Posted by: animalvoice | September 23, 2009

HAPPY Act for Pets

     The first time I heard that statement I thought some Congressman had lost his mind. What the heck was he talking about? Well when I researched the subject, I discovered it was the catch name for a bill introduced into Congress by Representative Thaddeus McCotter. I was astonished to learn that McCotter is actually a Republican from Michigan, who introduced the bill on July 31, 2009. The bill is identified as H.R. 3501 and officially known as the ‘Humanity and Pets Partnered Through the Years (HAPPY) Act. The text of the bill can be found at The ASPCA website has an action alert with an already filed out letter that all you have to do is sign and it is automatically emailed to your local U.S. Representative.

      Essentially the essence of the bill is to provide a tax deduction for pet care expenses up to a maximum of $3,500.00 per year. Qualified expenses include ‘amounts paid in connection with providing care (including veterinary care) for a qualified pet other than any expense in connection with the acquisition of the qualified pet. In layman’s terms that means you can’t deduct the charges you paid to adopt the animal from a breeder or shelter. You could however deduct regular veterinary expenses such as spay/neuter, office visits, vaccines and surgeries.

      It is significant to point out that Rep. McCotter stated in the ‘findings’ section of the bill the following two points:

(1)               According to the 2007-2008 National Pet Owners Survey, 63% of United States households own a pet.

(2)               The Human-Animal Bond has been shown to have positive effects upon people’s emotional and physical well-being.

     From further research I have learned that of the 63% of households owning pets, only 3% opt for pet health insurance, according to the Wall Street Journal. In the next year, it is estimated that the number will grow to about 5-7%. That still leaves a tremendous amount of pet owners paying for veterinary care from their own pockets.

     As advances in veterinary care allow pets to live longer lives, this usually corresponds to higher costs for care. It’s not unusually to have veterinary bills of more than $1,000.00 for surgeries, emergency room visits or long-term chronic care, which can have a major impact on family finances. The HAPPY Act is important because it would help Americans provide their pets with the medical attention and quality of life they deserve. After all adopting a pet is a commitment for life, similar to getting married, or having a child (2-legged).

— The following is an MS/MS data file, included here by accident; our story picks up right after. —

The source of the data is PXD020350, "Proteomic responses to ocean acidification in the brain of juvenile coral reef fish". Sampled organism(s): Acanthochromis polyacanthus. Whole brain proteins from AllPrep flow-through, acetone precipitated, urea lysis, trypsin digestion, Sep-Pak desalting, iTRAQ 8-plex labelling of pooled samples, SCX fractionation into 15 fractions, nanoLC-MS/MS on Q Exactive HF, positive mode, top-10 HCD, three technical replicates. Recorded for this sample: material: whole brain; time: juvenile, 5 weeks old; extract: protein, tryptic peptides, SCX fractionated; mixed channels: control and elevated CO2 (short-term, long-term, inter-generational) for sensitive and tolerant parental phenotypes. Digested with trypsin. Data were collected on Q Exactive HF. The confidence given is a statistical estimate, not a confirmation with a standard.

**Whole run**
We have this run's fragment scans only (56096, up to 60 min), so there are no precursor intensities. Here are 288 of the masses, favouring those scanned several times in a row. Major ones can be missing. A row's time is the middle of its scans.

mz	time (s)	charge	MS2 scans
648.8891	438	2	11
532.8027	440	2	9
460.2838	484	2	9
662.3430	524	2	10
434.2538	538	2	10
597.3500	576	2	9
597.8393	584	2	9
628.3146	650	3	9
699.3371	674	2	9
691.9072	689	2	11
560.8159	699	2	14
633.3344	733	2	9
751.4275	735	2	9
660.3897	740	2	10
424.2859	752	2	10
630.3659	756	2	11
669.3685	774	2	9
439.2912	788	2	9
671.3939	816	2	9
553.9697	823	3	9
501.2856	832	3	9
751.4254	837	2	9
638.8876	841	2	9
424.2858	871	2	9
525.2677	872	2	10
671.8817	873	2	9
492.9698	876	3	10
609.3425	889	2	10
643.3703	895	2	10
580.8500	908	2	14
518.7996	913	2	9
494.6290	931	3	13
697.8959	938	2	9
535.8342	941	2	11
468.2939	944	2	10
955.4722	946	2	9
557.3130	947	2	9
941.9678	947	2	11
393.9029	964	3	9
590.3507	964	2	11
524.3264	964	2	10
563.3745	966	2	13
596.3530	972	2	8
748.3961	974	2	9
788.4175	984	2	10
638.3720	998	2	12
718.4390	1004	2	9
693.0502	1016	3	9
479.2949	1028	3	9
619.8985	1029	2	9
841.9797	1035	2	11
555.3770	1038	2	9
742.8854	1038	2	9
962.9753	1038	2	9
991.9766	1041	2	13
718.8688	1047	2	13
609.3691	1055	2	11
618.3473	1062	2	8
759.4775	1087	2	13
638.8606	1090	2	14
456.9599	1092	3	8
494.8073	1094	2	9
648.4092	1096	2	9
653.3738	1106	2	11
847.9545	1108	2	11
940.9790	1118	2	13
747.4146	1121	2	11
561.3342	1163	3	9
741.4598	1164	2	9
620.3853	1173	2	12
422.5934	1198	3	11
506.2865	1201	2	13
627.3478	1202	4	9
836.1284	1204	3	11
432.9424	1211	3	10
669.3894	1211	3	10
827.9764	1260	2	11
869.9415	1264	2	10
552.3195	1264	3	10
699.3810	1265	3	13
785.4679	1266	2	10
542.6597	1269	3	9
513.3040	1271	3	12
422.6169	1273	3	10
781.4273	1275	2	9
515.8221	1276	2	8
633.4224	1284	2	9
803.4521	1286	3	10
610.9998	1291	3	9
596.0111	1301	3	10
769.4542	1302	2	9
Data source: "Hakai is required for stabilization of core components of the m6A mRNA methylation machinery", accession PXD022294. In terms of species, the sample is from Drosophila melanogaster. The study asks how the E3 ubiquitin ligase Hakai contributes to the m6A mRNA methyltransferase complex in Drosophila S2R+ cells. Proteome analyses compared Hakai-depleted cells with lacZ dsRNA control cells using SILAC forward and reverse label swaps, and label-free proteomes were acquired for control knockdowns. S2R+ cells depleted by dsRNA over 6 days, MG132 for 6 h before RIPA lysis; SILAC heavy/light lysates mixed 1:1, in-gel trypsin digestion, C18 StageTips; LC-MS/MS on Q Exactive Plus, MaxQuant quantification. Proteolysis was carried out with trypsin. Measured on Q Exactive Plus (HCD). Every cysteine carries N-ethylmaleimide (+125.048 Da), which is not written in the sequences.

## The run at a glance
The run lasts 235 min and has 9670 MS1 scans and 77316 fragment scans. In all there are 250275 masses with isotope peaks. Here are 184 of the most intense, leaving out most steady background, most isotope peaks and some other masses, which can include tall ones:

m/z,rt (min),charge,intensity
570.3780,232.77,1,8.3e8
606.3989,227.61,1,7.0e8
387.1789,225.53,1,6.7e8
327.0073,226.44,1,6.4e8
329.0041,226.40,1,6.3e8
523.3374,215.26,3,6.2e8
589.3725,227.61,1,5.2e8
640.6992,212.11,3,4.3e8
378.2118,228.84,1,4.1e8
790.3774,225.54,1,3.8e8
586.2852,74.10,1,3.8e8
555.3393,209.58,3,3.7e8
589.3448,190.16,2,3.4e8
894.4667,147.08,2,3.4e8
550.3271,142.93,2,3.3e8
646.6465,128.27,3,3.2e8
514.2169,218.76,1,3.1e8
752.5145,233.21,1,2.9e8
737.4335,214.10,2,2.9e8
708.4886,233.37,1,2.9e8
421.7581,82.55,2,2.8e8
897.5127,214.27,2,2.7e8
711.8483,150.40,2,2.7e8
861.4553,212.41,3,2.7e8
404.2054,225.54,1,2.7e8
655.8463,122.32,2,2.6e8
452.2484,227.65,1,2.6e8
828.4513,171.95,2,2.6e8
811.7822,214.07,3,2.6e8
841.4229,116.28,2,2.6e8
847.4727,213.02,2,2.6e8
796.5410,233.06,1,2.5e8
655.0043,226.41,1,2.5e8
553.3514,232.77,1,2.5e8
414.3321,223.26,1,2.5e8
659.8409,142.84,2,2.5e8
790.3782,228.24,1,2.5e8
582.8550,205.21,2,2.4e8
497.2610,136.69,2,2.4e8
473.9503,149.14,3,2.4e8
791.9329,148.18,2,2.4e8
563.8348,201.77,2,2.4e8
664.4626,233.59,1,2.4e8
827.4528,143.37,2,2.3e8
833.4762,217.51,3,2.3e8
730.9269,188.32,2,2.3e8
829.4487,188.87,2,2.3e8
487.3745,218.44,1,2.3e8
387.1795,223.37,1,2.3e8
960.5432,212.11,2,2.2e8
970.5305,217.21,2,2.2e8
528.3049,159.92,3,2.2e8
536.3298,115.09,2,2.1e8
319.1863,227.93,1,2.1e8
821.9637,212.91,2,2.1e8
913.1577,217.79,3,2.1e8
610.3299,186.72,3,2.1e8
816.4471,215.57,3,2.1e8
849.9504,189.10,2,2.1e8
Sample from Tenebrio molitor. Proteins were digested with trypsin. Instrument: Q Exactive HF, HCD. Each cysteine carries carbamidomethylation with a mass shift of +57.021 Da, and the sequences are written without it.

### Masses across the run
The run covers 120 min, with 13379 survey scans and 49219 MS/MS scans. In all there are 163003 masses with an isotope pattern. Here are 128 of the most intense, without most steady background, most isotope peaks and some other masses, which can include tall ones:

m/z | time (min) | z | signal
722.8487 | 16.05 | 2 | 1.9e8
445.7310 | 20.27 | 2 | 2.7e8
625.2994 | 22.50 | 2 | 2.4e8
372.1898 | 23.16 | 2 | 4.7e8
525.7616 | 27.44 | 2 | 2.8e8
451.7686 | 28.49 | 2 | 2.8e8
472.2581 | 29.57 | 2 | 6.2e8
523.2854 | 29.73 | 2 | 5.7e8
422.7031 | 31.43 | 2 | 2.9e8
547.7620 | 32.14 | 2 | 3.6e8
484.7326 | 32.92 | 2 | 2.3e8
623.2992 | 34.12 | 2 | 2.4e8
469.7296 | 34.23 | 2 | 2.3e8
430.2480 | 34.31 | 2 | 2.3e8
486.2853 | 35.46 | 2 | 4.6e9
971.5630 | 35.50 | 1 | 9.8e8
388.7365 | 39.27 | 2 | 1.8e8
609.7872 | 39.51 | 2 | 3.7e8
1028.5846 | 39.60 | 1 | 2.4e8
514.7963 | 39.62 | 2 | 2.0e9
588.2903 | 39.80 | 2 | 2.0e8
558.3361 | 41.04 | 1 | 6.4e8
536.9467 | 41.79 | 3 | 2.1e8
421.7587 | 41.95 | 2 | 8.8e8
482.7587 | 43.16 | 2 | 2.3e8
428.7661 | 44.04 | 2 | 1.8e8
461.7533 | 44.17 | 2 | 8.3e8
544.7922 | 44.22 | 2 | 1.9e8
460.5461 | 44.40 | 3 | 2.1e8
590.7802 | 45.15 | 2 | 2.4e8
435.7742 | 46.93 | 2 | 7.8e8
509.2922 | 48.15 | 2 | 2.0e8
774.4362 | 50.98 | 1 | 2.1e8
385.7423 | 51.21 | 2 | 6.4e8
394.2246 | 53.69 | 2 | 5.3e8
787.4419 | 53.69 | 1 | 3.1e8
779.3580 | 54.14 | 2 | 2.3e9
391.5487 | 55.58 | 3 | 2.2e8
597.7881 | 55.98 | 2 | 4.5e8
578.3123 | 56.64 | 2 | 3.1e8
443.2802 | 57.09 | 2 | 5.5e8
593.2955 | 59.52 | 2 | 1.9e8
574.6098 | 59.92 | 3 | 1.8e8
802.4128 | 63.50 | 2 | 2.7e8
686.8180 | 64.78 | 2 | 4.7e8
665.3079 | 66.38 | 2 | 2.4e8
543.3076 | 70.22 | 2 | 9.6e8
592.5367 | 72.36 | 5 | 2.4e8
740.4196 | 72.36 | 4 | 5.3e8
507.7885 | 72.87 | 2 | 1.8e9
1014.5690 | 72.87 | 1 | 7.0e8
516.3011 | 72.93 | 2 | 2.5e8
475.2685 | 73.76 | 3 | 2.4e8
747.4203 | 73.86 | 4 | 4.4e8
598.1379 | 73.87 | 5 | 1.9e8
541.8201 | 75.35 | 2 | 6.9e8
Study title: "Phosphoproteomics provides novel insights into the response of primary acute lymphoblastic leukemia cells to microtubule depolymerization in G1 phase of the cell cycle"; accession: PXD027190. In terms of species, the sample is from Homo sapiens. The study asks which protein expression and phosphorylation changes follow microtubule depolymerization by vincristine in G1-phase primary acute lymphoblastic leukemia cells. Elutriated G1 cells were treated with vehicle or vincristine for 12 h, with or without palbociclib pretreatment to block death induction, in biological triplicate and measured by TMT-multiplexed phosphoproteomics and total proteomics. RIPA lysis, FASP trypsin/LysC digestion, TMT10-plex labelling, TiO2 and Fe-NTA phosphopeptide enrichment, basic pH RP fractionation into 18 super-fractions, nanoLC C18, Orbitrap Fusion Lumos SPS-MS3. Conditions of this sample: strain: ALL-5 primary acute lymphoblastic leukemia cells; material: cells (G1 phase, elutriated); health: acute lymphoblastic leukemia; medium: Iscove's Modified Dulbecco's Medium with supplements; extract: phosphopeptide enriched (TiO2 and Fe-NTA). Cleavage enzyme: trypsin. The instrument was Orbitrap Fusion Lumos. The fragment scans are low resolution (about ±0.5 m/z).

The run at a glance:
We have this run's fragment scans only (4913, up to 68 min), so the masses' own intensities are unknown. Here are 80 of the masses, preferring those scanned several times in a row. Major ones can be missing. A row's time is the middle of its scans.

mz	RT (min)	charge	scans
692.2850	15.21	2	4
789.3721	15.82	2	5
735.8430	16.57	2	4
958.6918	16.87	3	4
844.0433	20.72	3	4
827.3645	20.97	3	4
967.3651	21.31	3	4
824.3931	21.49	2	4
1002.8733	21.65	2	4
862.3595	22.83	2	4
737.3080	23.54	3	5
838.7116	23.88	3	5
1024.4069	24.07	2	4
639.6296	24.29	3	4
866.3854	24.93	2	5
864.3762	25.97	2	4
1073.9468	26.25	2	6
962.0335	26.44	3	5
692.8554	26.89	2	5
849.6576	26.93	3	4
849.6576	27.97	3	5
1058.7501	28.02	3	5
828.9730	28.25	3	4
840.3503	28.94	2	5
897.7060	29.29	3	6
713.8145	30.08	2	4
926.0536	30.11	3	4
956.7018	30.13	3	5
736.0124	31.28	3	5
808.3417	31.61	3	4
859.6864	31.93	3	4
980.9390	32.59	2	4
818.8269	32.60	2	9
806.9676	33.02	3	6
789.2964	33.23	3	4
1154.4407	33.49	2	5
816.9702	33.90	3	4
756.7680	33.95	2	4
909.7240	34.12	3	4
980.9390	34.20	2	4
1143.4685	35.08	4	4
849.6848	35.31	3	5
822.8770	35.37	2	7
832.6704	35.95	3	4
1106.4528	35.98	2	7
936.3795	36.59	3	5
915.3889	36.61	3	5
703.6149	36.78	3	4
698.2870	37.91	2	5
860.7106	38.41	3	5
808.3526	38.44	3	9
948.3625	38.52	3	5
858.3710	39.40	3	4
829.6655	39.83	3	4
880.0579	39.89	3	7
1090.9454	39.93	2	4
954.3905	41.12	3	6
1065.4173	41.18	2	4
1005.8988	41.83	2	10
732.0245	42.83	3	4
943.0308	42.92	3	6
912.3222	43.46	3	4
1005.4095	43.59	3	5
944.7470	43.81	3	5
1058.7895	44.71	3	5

As I’ve stated in an earlier blog entitled ‘a child in need’ I explain our situation when our SON Riley developed an eye disorder at the age of six months. Because he is not ‘just a pet’ but a ‘member of our family as much as we are as parents’, we drove four hours to Connecticut and paid a specialist over $1200.00 for eye surgery. We attempted to get pet insurance but it was a pre-existing condition (sound familiar) so we ended up paying for his care out of pocket. You can read the blog to learn the entire story, including suggestions made by my so called colleagues at the law office, of what I could do to take care of Riley permanently.

     I have seen first hand in the shelter where I am on the Board of Directors, adoptions are way down this year, but more pets are being abandoned at the shelters for the inability to pay for their care. This is also seen with the rise in foreclosures as people move from home to apartment where a pet might not be allowed. Some people bring their animals to the shelters others abandon them by leaving them in the abandoned home or yard. This bill may help ensure that some pets get the treatment that they need AND are still able to remain in the loving home instead of being wretched away and abandoned to fend for themselves.

     As a fellow blogger wrote ‘opponents of the bill might say that pets are just possessions and owners don’t deserve a tax break. But for many people, pets are more than that. They are members of the family! If a tax exemption allowed people to take better care of their pets, I’m all for it…I recognize that not everyone feels the same way I do. Still a tax break may encourage people of all pet philosophies to take better care of their pets.’

     Regardless of whether you agree or disagree with this bill, I think everyone would agree that the economy sucks for everyone. Why should pets be just one more victims of the downward spiral our nation is going through?

     This blog entry started out with a simple message to friends on Facebook talking about the bill and asking them for their support by sending letters of support to their local congressperson. My message will be the first comment.